Help, I just got this loader on EBay without any wiring instructions for the controller/transformer. I have an LW transformer to run my layout and also have a 1044 transformer I thought might be good to run the culvert loader.? Appreciate any advice getting this accessory wired up an running. I’m a novice, learning as I go, so you may need to paint me a picture. Thanks. Rod
If this is the original postwar 342 then this should be pretty easy. Run one wire from the "A" terminal of the LW to one terminal on the 342. Run another wire form either the "C" terminal (14 volt) or "B" terminal (18 volt) to one side of a SPDT switch like a Lionel 90 or 364C accessory controller. Lastly run another wire from the other side of the switch to the other pole on the 342. I'd start with the A-C connection and then if that does work well enough try A-B.
Hope this helps,
I use transformer posts that permit me to adjust the voltage. On mine the unloader needs more voltage than the loader. Using a variable voltage permits me to adjust the unloader's speed so that it is a tad more realistic instead of flying back and forth. I also found the wiring diagrams for both loader and unloader on the Lionel site. I do not remember the url but you will be able to find the pdf image via a bing search.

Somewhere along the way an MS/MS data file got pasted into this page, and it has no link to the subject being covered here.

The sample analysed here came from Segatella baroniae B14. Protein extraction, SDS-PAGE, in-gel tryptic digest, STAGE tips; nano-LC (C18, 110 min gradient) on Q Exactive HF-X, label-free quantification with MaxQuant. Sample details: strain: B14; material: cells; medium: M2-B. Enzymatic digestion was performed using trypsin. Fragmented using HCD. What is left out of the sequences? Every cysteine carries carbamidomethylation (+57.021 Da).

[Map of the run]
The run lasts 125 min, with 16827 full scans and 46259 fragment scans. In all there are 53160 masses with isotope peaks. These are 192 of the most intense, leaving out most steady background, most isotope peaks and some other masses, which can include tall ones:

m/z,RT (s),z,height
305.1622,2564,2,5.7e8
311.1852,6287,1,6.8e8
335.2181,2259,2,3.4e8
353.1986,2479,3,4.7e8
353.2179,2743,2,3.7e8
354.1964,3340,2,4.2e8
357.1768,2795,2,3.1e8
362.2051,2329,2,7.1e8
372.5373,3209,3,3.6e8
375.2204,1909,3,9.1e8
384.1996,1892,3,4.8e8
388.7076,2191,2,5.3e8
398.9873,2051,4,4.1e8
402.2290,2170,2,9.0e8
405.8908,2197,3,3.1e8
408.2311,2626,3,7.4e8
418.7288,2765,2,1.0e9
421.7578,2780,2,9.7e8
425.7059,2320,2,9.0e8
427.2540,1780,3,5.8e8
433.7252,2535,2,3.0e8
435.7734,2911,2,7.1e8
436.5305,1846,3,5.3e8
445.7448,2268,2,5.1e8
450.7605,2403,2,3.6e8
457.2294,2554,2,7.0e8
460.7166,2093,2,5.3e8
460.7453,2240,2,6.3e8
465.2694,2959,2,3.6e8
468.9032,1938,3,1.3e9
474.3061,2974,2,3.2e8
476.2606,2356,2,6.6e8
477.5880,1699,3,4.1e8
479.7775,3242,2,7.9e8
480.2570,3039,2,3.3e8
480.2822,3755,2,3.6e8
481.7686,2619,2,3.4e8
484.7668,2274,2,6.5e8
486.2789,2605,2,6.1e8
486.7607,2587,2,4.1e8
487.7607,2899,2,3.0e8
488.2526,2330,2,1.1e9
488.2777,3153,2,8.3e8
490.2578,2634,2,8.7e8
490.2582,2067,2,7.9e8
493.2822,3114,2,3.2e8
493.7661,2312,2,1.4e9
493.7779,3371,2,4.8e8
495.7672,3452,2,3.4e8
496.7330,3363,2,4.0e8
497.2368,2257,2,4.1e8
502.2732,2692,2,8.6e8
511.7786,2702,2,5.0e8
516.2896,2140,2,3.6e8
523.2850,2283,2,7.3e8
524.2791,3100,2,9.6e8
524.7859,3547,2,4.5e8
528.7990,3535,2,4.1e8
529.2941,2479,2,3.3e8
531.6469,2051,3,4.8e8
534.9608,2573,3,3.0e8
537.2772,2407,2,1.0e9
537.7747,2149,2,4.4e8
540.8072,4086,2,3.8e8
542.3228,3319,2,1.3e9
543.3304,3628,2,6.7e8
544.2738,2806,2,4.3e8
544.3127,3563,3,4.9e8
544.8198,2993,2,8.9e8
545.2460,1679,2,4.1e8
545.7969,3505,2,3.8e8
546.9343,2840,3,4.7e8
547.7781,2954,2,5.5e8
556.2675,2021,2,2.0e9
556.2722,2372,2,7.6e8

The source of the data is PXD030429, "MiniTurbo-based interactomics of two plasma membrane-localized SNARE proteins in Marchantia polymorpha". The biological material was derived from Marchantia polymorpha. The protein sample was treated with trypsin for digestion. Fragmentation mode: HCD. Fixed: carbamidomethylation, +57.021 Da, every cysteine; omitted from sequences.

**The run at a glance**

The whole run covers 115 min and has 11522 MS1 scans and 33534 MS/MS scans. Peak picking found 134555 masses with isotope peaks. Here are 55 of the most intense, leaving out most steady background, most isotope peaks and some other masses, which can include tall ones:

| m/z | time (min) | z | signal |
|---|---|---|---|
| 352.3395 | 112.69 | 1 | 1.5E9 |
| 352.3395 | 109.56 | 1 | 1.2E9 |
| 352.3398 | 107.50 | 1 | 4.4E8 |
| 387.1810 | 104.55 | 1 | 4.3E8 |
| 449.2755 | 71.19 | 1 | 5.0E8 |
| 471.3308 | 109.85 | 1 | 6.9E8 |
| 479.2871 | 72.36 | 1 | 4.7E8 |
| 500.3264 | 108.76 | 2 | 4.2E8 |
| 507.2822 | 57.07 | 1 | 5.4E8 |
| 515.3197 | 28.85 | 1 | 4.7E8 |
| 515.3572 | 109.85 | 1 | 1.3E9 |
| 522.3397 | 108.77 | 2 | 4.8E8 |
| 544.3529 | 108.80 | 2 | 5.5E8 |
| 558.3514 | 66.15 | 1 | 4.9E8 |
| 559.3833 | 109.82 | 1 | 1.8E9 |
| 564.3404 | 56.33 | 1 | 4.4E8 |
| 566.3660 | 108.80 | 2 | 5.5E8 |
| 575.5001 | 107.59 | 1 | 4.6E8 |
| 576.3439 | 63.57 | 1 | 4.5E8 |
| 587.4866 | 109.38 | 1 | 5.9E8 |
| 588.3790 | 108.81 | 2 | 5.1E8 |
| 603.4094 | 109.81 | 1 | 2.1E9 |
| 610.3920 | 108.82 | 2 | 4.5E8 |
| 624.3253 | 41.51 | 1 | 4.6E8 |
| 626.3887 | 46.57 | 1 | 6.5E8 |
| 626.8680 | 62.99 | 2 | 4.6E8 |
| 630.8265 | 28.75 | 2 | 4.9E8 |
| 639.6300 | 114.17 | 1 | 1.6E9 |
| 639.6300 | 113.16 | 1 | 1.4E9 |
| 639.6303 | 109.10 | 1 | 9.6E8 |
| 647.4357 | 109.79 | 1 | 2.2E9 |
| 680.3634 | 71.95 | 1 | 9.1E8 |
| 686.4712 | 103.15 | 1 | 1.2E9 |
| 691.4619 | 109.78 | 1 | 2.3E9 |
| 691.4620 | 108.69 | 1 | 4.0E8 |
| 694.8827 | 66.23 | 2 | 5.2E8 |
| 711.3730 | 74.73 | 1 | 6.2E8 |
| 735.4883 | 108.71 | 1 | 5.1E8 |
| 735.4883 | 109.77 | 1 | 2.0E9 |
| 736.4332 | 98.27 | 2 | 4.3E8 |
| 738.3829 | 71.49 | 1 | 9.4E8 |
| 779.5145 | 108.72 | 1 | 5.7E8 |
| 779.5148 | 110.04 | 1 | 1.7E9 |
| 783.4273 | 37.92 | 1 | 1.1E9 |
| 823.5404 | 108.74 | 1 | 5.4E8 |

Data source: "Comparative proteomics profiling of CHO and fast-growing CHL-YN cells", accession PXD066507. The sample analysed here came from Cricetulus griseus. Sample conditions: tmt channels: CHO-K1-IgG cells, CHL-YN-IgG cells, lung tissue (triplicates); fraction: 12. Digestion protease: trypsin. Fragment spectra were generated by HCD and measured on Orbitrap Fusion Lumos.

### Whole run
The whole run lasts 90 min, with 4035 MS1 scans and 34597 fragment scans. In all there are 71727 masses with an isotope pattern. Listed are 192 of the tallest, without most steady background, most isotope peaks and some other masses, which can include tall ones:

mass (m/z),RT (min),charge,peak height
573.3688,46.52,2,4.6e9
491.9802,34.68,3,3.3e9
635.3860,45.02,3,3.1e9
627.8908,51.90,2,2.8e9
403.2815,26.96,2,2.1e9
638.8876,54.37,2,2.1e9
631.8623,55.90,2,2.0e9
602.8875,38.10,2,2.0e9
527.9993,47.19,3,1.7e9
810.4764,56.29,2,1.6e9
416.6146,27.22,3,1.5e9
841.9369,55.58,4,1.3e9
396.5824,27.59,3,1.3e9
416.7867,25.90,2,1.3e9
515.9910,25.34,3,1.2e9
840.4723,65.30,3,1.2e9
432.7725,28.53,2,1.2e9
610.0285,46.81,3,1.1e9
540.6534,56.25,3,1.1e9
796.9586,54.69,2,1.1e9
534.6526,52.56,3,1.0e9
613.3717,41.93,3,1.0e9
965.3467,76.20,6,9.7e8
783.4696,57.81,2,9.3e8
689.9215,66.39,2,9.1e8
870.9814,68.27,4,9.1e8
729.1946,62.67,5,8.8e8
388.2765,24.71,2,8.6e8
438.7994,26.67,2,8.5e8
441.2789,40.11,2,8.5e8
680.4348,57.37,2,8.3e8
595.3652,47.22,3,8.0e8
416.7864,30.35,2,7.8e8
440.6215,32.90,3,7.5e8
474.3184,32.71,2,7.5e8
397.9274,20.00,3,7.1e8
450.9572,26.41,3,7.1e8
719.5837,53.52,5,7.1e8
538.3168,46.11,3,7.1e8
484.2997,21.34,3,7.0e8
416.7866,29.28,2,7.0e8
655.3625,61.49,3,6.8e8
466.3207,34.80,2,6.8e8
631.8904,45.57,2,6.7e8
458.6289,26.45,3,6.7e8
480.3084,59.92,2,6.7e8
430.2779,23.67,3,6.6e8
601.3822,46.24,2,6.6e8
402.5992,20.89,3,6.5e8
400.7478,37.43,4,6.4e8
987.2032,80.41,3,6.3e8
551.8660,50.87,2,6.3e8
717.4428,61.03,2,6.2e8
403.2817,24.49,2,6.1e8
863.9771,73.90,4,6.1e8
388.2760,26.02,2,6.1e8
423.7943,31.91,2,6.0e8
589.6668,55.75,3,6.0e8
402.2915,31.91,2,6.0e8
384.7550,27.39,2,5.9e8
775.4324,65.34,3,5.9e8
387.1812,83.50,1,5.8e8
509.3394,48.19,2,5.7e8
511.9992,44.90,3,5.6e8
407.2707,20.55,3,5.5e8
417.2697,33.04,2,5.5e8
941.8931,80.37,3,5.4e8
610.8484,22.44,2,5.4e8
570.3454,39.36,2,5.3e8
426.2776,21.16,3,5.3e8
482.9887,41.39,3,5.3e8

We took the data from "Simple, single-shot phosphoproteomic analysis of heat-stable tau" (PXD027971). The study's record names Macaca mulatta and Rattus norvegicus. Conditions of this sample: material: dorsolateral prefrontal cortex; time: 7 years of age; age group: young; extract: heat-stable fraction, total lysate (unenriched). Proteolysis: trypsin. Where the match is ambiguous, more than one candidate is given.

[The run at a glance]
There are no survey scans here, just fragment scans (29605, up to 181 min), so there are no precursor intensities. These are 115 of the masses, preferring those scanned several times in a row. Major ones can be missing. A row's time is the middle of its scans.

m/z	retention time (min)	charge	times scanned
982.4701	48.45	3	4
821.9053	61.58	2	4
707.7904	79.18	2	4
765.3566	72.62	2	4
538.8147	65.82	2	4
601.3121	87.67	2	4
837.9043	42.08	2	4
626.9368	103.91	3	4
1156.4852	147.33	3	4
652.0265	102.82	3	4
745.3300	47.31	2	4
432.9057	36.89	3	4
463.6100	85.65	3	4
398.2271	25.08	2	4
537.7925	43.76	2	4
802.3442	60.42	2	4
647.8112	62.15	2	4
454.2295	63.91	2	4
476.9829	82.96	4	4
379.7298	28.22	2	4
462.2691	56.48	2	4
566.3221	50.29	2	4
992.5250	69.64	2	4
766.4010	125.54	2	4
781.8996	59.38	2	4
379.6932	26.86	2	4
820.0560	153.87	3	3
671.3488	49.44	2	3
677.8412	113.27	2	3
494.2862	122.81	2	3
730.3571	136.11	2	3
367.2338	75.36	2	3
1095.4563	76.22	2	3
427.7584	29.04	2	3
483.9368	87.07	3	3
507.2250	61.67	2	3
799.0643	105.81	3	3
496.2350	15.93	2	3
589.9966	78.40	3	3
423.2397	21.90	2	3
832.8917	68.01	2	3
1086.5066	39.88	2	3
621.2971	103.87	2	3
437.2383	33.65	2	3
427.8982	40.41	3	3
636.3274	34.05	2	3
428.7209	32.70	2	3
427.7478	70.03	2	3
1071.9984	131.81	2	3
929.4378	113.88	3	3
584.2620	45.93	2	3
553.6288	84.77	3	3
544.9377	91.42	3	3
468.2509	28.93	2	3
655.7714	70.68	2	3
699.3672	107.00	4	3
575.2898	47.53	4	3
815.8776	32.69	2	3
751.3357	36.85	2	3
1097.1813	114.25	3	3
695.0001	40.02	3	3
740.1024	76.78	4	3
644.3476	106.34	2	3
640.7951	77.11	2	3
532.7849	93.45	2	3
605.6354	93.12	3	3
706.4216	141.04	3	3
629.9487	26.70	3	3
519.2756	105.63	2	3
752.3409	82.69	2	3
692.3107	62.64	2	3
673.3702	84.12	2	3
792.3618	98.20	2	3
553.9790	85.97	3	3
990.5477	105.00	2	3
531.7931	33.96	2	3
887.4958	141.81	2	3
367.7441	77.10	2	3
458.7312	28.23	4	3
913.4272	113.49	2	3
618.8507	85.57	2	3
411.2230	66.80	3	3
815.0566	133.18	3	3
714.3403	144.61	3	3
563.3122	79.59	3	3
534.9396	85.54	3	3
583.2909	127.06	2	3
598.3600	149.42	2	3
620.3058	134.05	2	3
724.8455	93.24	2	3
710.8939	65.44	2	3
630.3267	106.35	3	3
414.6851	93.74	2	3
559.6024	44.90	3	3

Thanks Kevin! Last night, I followed your wiring instructions, but just got alot of noise, no movement. Today, I stewed most of the day, bummed my new (old) accessory wouldn’t work. Finally, and reluctantly, I opened it up and noticed the string was off the spool. Restrung it and unbelievably, it worked! Thanks again for your clear wiring instructions and wiring diagram photo. This forum is awesome, you all really know your stuff.
One thing about the post-war accessories is that even we can fix them.
Yep, glad you got it up and running, it's a fun accessory. You have now made the acquaintance of the bane of my childhood, the "Vibromotor". I fought with that thing with a couple of my accessories in my younger years but now that I've learned how it works, I've become rather fond of it. As people have pointed out, the great thing about Lionel Postwar is that it is pretty basic, though creative, mechanics and electronics so most folks can tinker with them. There is a wealth of knowledge here, like a popular commercial says, "We know a thing or two, because we've seen a thing or two" :-).